Through the month of January, patrons of the East Meadow Public Library would walk into their art gallery and get a look inside Helene Berman’s mind and vision.
“She painted so that we could see ourselves in her work,” said Jude Schanzer, the library’s programming director. “They always speak to the viewer and fulfill the viewers vision, as well as their own.”
The East Meadow artist won Best in Show at a recent Juried Art Show at the library. Schanzer said she made sure to reach out to her when the library found a space to convert into an art gallery at the Samanea New York Market, the former Source Mall in Westbury.
In November, they began planning to hold an art show in the new gallery exhibiting Berman’s work. But, Schanzer said, she called and “revealed that she was very ill, but that she wanted this show to happen.”
She died on Thanksgiving after a long illness. She was 88.
To celebrate her art and her legacy, the library exhibited her art at the Samanea New York Market through the month of January with an opening reception on Jan. 5.
Berman’s friends and family came out to celebrate their loved one’s life and were touched by the tribute, said Susan Birnbaum, Berman’s daughter.
“My sister-in-law put it as sitting Shiva twice,” Birnbaum said. “I just saw it as a tribute to her life.”
Berman was born in New York City, moved to New Jersey from 1957 through 1959 and then moved to East Meadow where she lived for 60 years.
She went to George Washington High School and got her Bachelor’s degree in education at Hunter College in 1951, while also studying art.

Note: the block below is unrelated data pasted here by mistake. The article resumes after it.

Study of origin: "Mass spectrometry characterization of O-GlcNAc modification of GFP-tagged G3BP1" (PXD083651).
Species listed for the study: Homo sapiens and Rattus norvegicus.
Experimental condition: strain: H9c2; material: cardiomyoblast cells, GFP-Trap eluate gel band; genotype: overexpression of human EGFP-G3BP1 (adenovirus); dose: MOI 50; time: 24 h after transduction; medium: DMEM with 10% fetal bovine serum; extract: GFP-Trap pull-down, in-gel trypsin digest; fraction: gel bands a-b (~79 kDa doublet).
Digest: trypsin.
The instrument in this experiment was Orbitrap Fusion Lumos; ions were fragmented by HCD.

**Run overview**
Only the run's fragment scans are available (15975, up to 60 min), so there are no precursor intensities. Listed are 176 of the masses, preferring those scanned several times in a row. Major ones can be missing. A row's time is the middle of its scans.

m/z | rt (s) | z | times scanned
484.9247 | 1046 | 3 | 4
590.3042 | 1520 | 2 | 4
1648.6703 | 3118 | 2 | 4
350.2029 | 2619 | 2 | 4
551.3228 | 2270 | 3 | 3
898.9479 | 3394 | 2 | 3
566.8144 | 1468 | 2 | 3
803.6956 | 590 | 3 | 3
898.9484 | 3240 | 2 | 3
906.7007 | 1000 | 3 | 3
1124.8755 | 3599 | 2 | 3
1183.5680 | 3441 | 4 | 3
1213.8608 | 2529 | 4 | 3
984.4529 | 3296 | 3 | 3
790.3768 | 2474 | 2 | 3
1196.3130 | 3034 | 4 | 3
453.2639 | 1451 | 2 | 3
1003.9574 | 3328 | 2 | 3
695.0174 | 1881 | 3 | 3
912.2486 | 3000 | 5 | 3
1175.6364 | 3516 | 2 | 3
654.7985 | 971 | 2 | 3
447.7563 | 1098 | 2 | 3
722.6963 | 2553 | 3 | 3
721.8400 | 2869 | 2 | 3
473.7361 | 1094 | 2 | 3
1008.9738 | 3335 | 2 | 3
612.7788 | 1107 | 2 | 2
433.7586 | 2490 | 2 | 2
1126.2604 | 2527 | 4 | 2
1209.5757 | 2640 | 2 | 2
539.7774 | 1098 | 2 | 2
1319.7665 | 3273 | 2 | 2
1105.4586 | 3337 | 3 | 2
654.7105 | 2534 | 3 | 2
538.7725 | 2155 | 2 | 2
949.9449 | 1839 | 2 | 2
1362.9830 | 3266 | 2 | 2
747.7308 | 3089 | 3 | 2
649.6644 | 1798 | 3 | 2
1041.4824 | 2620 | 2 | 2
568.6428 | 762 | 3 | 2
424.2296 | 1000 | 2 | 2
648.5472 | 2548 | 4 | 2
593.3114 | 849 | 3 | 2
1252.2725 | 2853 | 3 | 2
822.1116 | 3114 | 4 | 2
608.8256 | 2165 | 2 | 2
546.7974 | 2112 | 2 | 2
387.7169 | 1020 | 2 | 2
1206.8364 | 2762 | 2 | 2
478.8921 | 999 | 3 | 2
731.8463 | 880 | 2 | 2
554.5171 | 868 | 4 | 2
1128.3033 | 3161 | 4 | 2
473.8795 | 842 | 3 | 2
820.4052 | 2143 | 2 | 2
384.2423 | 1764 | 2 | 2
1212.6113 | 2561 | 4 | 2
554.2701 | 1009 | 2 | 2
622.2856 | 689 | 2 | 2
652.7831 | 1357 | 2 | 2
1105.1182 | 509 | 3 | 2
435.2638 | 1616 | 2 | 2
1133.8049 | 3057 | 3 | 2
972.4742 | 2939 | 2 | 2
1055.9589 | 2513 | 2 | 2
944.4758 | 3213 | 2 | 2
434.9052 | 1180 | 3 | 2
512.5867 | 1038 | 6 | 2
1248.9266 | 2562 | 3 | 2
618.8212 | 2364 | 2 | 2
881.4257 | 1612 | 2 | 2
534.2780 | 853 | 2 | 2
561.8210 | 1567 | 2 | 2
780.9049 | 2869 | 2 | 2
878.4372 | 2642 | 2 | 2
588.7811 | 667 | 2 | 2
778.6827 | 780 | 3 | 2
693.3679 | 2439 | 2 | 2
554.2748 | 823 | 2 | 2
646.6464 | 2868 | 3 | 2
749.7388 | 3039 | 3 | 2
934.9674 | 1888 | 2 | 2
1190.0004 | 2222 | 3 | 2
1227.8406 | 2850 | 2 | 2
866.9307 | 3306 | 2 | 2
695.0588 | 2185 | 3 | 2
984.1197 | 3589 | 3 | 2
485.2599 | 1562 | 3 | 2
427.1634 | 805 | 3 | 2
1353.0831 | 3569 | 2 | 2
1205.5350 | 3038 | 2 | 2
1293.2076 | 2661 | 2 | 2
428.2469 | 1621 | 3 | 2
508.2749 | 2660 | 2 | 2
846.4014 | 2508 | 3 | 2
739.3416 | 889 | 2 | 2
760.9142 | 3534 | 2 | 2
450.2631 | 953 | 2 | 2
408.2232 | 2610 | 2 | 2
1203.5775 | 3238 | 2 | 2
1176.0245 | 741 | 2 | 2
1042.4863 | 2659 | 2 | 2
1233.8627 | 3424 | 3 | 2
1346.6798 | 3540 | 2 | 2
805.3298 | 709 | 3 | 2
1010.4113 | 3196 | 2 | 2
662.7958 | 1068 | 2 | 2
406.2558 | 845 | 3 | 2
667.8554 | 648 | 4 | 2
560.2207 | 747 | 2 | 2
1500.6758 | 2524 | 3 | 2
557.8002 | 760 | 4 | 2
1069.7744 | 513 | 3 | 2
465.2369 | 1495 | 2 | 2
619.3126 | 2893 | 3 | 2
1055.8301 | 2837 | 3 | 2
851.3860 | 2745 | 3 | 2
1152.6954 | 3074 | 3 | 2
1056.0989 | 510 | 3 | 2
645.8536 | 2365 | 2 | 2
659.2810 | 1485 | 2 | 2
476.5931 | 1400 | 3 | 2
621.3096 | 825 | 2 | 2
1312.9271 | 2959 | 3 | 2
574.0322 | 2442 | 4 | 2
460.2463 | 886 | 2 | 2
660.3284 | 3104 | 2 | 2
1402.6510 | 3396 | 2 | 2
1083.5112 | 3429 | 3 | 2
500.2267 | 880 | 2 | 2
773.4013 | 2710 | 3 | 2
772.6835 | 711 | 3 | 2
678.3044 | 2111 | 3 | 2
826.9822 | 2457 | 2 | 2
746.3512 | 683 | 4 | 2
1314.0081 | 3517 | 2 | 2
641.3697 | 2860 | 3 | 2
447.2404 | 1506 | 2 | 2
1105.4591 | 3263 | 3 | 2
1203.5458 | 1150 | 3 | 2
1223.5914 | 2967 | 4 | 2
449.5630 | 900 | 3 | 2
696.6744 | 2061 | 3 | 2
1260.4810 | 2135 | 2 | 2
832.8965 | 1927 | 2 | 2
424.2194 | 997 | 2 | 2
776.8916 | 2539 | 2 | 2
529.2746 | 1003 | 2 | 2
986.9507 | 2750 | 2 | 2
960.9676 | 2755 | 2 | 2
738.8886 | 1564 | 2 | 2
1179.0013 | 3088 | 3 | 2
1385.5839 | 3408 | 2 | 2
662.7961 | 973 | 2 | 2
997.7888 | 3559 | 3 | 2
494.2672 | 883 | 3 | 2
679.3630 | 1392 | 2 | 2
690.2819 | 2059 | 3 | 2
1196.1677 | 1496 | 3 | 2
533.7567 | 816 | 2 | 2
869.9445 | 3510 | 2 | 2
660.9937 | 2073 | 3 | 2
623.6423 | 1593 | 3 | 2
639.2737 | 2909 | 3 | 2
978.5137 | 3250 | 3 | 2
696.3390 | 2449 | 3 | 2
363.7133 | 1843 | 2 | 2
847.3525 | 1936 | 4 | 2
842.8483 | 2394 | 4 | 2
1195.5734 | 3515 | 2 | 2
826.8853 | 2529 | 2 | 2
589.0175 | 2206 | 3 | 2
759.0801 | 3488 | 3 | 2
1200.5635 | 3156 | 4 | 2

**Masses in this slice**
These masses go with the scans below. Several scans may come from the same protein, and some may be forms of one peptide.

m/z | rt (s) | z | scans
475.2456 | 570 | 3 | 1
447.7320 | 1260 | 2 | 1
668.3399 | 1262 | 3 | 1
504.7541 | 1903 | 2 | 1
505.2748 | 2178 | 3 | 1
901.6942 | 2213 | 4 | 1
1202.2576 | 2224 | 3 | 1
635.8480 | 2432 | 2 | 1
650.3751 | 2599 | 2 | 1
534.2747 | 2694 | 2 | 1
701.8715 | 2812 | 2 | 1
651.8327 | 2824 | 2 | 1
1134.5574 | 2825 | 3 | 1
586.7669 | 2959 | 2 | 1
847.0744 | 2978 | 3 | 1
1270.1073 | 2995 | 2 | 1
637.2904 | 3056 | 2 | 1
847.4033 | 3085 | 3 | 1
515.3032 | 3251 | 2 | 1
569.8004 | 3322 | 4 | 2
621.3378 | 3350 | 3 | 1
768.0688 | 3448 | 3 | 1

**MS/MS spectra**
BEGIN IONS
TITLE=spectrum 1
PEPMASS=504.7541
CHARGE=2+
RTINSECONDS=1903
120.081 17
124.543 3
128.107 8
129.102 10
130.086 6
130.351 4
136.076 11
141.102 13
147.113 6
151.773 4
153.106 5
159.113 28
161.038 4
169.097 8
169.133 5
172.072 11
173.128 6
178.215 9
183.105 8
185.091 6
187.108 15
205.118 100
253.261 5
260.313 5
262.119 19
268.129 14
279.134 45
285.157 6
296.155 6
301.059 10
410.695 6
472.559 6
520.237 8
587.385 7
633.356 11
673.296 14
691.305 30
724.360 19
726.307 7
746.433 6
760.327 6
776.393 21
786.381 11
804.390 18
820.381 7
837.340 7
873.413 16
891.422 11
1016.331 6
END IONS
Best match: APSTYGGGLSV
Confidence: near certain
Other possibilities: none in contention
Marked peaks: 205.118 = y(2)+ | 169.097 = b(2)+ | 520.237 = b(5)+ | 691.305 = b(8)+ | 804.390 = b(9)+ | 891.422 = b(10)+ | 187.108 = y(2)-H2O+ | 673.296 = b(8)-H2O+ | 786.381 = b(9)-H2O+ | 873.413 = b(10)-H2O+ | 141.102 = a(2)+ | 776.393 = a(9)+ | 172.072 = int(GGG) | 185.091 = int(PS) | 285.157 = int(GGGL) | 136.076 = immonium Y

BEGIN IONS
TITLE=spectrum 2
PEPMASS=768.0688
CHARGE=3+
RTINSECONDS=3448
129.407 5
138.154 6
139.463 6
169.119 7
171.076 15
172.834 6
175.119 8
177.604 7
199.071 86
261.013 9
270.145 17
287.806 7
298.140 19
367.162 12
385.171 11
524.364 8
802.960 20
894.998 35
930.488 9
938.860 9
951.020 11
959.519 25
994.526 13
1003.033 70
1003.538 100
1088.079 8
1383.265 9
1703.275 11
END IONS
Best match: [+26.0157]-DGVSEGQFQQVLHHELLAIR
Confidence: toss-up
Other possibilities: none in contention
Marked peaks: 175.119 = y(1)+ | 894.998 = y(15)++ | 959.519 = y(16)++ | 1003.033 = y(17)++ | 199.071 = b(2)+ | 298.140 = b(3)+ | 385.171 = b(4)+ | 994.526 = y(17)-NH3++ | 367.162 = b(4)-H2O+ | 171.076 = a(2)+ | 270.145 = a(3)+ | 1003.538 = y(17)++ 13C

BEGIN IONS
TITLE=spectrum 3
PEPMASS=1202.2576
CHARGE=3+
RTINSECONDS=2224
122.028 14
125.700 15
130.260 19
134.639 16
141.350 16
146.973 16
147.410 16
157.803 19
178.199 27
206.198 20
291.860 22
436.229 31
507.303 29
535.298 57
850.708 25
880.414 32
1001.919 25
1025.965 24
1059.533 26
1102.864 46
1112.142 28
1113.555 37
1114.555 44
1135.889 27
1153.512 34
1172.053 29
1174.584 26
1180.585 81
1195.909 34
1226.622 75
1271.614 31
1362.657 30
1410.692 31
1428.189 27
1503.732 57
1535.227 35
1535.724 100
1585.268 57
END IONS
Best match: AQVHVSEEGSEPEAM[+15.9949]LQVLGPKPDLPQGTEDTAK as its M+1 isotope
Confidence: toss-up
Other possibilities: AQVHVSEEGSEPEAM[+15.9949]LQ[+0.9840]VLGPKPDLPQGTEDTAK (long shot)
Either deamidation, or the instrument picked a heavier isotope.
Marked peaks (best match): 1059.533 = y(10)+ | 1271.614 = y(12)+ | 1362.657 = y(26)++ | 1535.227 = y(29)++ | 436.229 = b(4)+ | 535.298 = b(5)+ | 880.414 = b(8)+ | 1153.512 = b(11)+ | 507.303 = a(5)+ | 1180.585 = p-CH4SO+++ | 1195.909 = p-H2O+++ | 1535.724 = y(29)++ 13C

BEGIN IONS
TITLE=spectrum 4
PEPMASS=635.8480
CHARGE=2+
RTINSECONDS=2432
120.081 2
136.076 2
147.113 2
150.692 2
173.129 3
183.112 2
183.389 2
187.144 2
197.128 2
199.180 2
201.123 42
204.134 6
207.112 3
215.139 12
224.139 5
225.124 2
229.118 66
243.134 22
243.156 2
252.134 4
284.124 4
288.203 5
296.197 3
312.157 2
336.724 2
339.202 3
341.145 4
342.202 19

Berman married Ivan Tullman Berman in Dec. 19, 1951 and they moved to East Meadow roughly eight years later. After Birnbaum was born, her mother picked up a paintbrush again. She continued pursuing her passion and took lessons with an artist in East Meadow.
Berman’s husband was athletic and loved to take her on different adventurous trips. On one excursion in 1974, the two tried cross-country skiing and Berman hurt her leg.
After having it examined by her doctor, Berman found out that it wasn’t from the skiing at all and was diagnosed with a type of sarcoma. Berman’s daughter was 15 at the time and recalled the impact it had on her. Berman immediately had her leg amputated and the cancer, fortunately, cleared her body, Birnbaum said.
Even through Berman’s diagnoses, “she never stopped painting,” Schanzer said.
Berman took lessons at the Roslyn Museum of Art and went on to have her work on display at venues and art shows across Long Island and the northeast region. Some venues included Bryn Mawr Presbyterian Church in Pennsylvania and the New York Institute of Technology with the TriCounty Artists of Long Island.
In the library’s newsletter, Schanzer wrote an article promoting Berman’s work and, in it, she says, “Helene was an extraordinary woman. Always graceful, though in a wheel chair; always charming, though faced with many challenges; always generous to us with her time, knowledge and kindness.”
Berman is predeceased by her husband Ivan Tullman Berman.
Berman is survived her daughter Susan Birnbaum and her husband Hy; her son Craig Berman and his wife Leslie; her son Steven Berman, and four grandchildren Allison, Kyle, Ian and Jenny.